- Psychology: At all times in life, psychology is a great tool to support us, however, for chronic tinnitus, even more so. Study after study report psychological difficulties experienced by tinnitus suffers, from depression to anxiety. While this connection is somewhat chicken and the egg, the end result is the same. In Australia, Medicare rebates are available through a Mental Health Care Plan that make accessing support much more affordable. Speak to your GP about finding one that’s right for you, or search here at www.psychology.org.au. We recommend seeking out a health psychologist, trained in Acceptance Commitment Therapy or Cognitive Behavioural Therapy.
- Manage the risk: If you’re surrounded by sounds that could be causing hearing injury, we highly recommend reading our page on hearing protection. Taking steps to reduce the chances of tinnitus, or worsening it, start by protecting what you have.
- Surround sound: Individuals struggling with the intrusiveness of tinnitus may find benefit from introducing more soothing masking sounds into their environment. This may be something as simple as a CD or phone app, or introducing a water feature to create sound atmosphere that provides relief. These tools become particularly useful on louder days, when trying to relax or sleep. It’s a cruel irony that tinnitus pervades our daily existence, most dominant in the times when we wish to rest. Using sound enrichment can help make that easier. Several free apps exist, however, you may wish to try White Noise, or look into those available by Sound Oasis.
- Hearing aids: If you do have a measurable loss, ample research indicates that use of hearing aids can bring relief and masking of the tinnitus while worn. These devices help balance out the imbalance mentioned above, driving in sounds previously inaudible so that your brain is swamped with auditory distraction. They also have the benefit of improving your ability to understand speech. If getting to the end of the day, drained by asking people repeats is you – this could be a good way forward.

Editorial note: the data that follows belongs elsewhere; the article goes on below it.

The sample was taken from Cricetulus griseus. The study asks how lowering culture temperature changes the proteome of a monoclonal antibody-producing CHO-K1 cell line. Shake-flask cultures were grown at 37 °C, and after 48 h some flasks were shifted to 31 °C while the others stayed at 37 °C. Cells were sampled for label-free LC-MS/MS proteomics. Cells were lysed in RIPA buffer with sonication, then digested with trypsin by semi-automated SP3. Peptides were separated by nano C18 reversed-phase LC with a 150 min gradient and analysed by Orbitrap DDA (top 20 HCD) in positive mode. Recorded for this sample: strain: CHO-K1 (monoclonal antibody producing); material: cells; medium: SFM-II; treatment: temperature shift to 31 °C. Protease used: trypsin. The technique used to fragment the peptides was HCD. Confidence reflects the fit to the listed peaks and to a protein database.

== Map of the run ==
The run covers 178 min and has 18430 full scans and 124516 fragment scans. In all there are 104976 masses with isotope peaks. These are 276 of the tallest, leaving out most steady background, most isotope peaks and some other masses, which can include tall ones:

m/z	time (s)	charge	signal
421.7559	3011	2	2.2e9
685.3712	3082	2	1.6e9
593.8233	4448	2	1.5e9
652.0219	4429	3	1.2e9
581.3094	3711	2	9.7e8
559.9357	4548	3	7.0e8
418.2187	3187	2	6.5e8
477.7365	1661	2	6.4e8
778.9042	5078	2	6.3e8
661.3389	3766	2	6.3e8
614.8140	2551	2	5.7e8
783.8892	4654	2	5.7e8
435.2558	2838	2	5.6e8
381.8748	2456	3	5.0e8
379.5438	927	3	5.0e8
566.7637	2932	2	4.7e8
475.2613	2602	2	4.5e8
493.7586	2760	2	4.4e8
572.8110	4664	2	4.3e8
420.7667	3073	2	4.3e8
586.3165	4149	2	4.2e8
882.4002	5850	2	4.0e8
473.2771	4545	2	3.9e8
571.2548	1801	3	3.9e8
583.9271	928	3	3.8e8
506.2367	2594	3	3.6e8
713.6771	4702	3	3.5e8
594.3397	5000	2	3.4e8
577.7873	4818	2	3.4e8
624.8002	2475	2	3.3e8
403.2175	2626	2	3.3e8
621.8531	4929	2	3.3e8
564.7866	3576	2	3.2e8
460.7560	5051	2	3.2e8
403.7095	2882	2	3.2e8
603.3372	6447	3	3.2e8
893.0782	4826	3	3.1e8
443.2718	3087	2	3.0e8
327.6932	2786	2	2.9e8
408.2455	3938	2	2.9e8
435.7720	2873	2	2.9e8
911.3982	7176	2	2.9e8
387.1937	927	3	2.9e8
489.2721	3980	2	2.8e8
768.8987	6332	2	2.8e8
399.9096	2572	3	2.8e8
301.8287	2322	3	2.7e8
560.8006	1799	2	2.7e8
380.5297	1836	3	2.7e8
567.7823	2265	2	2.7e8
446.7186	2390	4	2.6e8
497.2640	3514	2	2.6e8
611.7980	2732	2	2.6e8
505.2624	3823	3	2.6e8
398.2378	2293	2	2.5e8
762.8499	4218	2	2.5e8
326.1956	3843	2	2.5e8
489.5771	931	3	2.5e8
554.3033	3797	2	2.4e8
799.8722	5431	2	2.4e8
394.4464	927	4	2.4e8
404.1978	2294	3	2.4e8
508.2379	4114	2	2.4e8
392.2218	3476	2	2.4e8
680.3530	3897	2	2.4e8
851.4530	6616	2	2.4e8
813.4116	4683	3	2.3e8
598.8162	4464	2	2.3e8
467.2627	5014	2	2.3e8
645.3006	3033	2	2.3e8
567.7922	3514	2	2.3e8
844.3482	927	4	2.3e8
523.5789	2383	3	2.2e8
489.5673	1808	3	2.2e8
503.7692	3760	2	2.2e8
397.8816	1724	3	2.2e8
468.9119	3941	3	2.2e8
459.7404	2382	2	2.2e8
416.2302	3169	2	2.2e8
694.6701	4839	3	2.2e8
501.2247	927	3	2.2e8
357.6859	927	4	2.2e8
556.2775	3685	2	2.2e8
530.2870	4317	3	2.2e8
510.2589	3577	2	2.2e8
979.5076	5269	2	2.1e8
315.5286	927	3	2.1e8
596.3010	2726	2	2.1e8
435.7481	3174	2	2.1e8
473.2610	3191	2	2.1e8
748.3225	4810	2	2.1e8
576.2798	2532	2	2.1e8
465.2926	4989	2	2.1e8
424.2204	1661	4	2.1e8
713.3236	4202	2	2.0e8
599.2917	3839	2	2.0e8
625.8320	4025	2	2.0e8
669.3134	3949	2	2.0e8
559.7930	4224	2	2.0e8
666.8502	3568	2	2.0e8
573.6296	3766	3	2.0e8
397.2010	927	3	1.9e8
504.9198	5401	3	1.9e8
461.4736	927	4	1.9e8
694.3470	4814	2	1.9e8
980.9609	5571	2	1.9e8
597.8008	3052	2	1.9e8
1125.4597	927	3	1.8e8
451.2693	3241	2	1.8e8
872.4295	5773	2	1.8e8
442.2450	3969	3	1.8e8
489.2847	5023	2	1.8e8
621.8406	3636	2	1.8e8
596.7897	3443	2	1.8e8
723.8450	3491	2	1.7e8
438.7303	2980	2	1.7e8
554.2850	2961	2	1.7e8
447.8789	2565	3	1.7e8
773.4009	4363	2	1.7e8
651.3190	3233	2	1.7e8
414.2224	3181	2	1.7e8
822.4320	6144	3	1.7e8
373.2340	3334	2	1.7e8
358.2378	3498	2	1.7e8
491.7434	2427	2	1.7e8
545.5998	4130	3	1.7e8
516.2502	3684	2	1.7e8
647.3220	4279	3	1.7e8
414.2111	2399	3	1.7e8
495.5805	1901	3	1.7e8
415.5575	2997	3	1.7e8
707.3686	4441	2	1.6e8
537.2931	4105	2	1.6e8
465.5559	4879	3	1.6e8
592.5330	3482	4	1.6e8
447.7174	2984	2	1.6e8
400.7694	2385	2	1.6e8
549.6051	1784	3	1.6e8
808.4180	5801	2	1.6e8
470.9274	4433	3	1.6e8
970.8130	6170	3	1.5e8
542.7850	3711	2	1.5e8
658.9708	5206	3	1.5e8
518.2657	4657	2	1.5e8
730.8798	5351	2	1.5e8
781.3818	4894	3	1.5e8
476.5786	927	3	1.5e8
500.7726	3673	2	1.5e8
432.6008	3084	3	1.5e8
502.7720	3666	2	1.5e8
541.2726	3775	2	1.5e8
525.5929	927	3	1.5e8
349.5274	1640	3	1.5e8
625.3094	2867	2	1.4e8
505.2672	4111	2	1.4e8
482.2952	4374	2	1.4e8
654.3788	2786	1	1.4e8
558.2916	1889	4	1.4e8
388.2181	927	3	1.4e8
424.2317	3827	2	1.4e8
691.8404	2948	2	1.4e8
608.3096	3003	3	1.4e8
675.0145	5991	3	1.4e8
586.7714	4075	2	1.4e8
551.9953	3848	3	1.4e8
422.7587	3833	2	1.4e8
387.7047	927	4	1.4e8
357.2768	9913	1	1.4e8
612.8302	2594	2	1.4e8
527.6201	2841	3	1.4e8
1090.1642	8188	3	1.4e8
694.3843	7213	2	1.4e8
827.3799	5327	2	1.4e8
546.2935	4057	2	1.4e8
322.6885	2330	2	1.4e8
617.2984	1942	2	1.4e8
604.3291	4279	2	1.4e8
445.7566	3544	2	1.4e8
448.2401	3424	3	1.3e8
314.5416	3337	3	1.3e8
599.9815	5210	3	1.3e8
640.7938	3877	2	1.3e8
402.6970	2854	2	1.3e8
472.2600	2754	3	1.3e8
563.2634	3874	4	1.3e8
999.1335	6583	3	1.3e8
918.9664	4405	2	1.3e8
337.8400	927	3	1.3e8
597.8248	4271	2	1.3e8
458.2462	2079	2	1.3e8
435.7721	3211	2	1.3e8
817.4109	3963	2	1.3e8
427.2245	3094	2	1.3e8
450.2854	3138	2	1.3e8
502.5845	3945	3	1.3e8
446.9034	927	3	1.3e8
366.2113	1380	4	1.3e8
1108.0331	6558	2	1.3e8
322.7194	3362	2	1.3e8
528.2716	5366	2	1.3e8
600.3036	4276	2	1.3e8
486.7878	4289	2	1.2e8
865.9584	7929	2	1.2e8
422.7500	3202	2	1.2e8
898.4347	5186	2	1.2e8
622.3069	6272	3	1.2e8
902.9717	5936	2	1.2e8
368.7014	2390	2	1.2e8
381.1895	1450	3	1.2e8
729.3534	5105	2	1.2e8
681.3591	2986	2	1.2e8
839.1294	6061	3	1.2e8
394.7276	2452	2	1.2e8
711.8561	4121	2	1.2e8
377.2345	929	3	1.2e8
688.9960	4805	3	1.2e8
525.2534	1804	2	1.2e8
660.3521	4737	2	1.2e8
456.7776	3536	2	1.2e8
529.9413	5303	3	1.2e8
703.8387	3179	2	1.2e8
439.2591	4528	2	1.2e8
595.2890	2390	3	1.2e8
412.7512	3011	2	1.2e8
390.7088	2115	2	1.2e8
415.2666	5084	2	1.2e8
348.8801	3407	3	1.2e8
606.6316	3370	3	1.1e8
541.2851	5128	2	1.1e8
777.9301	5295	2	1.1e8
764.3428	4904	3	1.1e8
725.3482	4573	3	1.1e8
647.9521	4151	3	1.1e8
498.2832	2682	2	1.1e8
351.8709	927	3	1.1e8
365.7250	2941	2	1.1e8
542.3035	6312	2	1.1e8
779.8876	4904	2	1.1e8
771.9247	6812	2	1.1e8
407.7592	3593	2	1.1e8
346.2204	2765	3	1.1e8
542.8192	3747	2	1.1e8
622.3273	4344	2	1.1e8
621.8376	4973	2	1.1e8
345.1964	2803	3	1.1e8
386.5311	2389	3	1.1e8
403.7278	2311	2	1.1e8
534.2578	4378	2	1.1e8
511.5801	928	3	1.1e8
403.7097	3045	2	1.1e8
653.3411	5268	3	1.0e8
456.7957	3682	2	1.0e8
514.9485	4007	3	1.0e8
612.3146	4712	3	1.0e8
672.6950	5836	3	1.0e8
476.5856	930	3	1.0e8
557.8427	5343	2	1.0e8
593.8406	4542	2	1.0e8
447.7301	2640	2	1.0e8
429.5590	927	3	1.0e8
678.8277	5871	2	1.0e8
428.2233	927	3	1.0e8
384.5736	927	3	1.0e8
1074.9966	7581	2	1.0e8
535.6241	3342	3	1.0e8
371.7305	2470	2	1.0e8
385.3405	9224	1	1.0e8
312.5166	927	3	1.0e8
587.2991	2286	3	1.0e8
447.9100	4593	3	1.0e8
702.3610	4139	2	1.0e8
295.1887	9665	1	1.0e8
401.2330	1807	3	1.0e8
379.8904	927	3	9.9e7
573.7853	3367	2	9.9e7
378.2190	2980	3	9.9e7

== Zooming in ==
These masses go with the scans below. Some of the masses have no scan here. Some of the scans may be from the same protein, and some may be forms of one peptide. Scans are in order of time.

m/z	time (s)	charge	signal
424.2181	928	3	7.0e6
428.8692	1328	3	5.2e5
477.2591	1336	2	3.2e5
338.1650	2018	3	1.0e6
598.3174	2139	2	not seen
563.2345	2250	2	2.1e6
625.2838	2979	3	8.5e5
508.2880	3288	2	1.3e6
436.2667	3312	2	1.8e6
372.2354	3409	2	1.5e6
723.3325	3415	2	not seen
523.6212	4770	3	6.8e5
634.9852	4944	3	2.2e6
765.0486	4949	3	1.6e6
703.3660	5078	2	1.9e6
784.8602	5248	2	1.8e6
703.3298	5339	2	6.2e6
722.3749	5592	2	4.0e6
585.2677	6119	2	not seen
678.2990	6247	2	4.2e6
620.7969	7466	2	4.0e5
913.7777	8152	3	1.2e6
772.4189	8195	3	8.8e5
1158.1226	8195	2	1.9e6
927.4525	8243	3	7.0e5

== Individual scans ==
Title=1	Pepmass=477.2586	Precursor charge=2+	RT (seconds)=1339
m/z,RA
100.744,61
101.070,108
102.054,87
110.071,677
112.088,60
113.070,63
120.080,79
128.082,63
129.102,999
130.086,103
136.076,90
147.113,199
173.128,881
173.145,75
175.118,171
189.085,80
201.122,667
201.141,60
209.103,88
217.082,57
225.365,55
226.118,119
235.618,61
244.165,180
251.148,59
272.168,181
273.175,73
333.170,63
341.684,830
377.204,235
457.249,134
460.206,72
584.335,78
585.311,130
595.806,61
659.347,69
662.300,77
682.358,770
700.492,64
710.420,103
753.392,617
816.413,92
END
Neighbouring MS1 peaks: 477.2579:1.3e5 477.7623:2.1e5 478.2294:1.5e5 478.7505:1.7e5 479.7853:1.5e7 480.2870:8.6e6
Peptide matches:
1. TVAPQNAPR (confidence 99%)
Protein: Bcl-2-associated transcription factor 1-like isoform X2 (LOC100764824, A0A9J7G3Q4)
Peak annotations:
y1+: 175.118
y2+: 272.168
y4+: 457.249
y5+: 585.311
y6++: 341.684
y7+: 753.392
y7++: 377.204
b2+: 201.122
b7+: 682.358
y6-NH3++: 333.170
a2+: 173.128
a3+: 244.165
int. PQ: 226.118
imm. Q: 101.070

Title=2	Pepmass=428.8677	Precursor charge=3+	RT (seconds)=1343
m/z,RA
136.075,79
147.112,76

- Finally, get moving: It may seem counter-productive, but physical movement supports your mental health and physical health equally. Yoga in particular has been studied alongside tinnitus with good results. It may not be the ticket to remove it, but it could be the thing to help you better manage it and turn it down.
If Pliny had anything to say about it, we’d still be using breast milk and leek juice in our ears to try and fend it away, yet as time would tell, this is not so effective. The best results for tinnitus continue to be prevention first, and management second.
If you are finding it difficult to adjust to your tinnitus, you may like to read our piece on Hearing Tinnitus, Grieving Silence. If you need immediate support, each number below is there to help.
It gets easier:
Lifeline Australia:13 11 44
Tinnitus Association Victoria: 0427 849 885, 0423 203 296 or
0400 554 046
British Tinnitus Association: For UK users: 0800 018 0527
Image by Kate Disher-Quill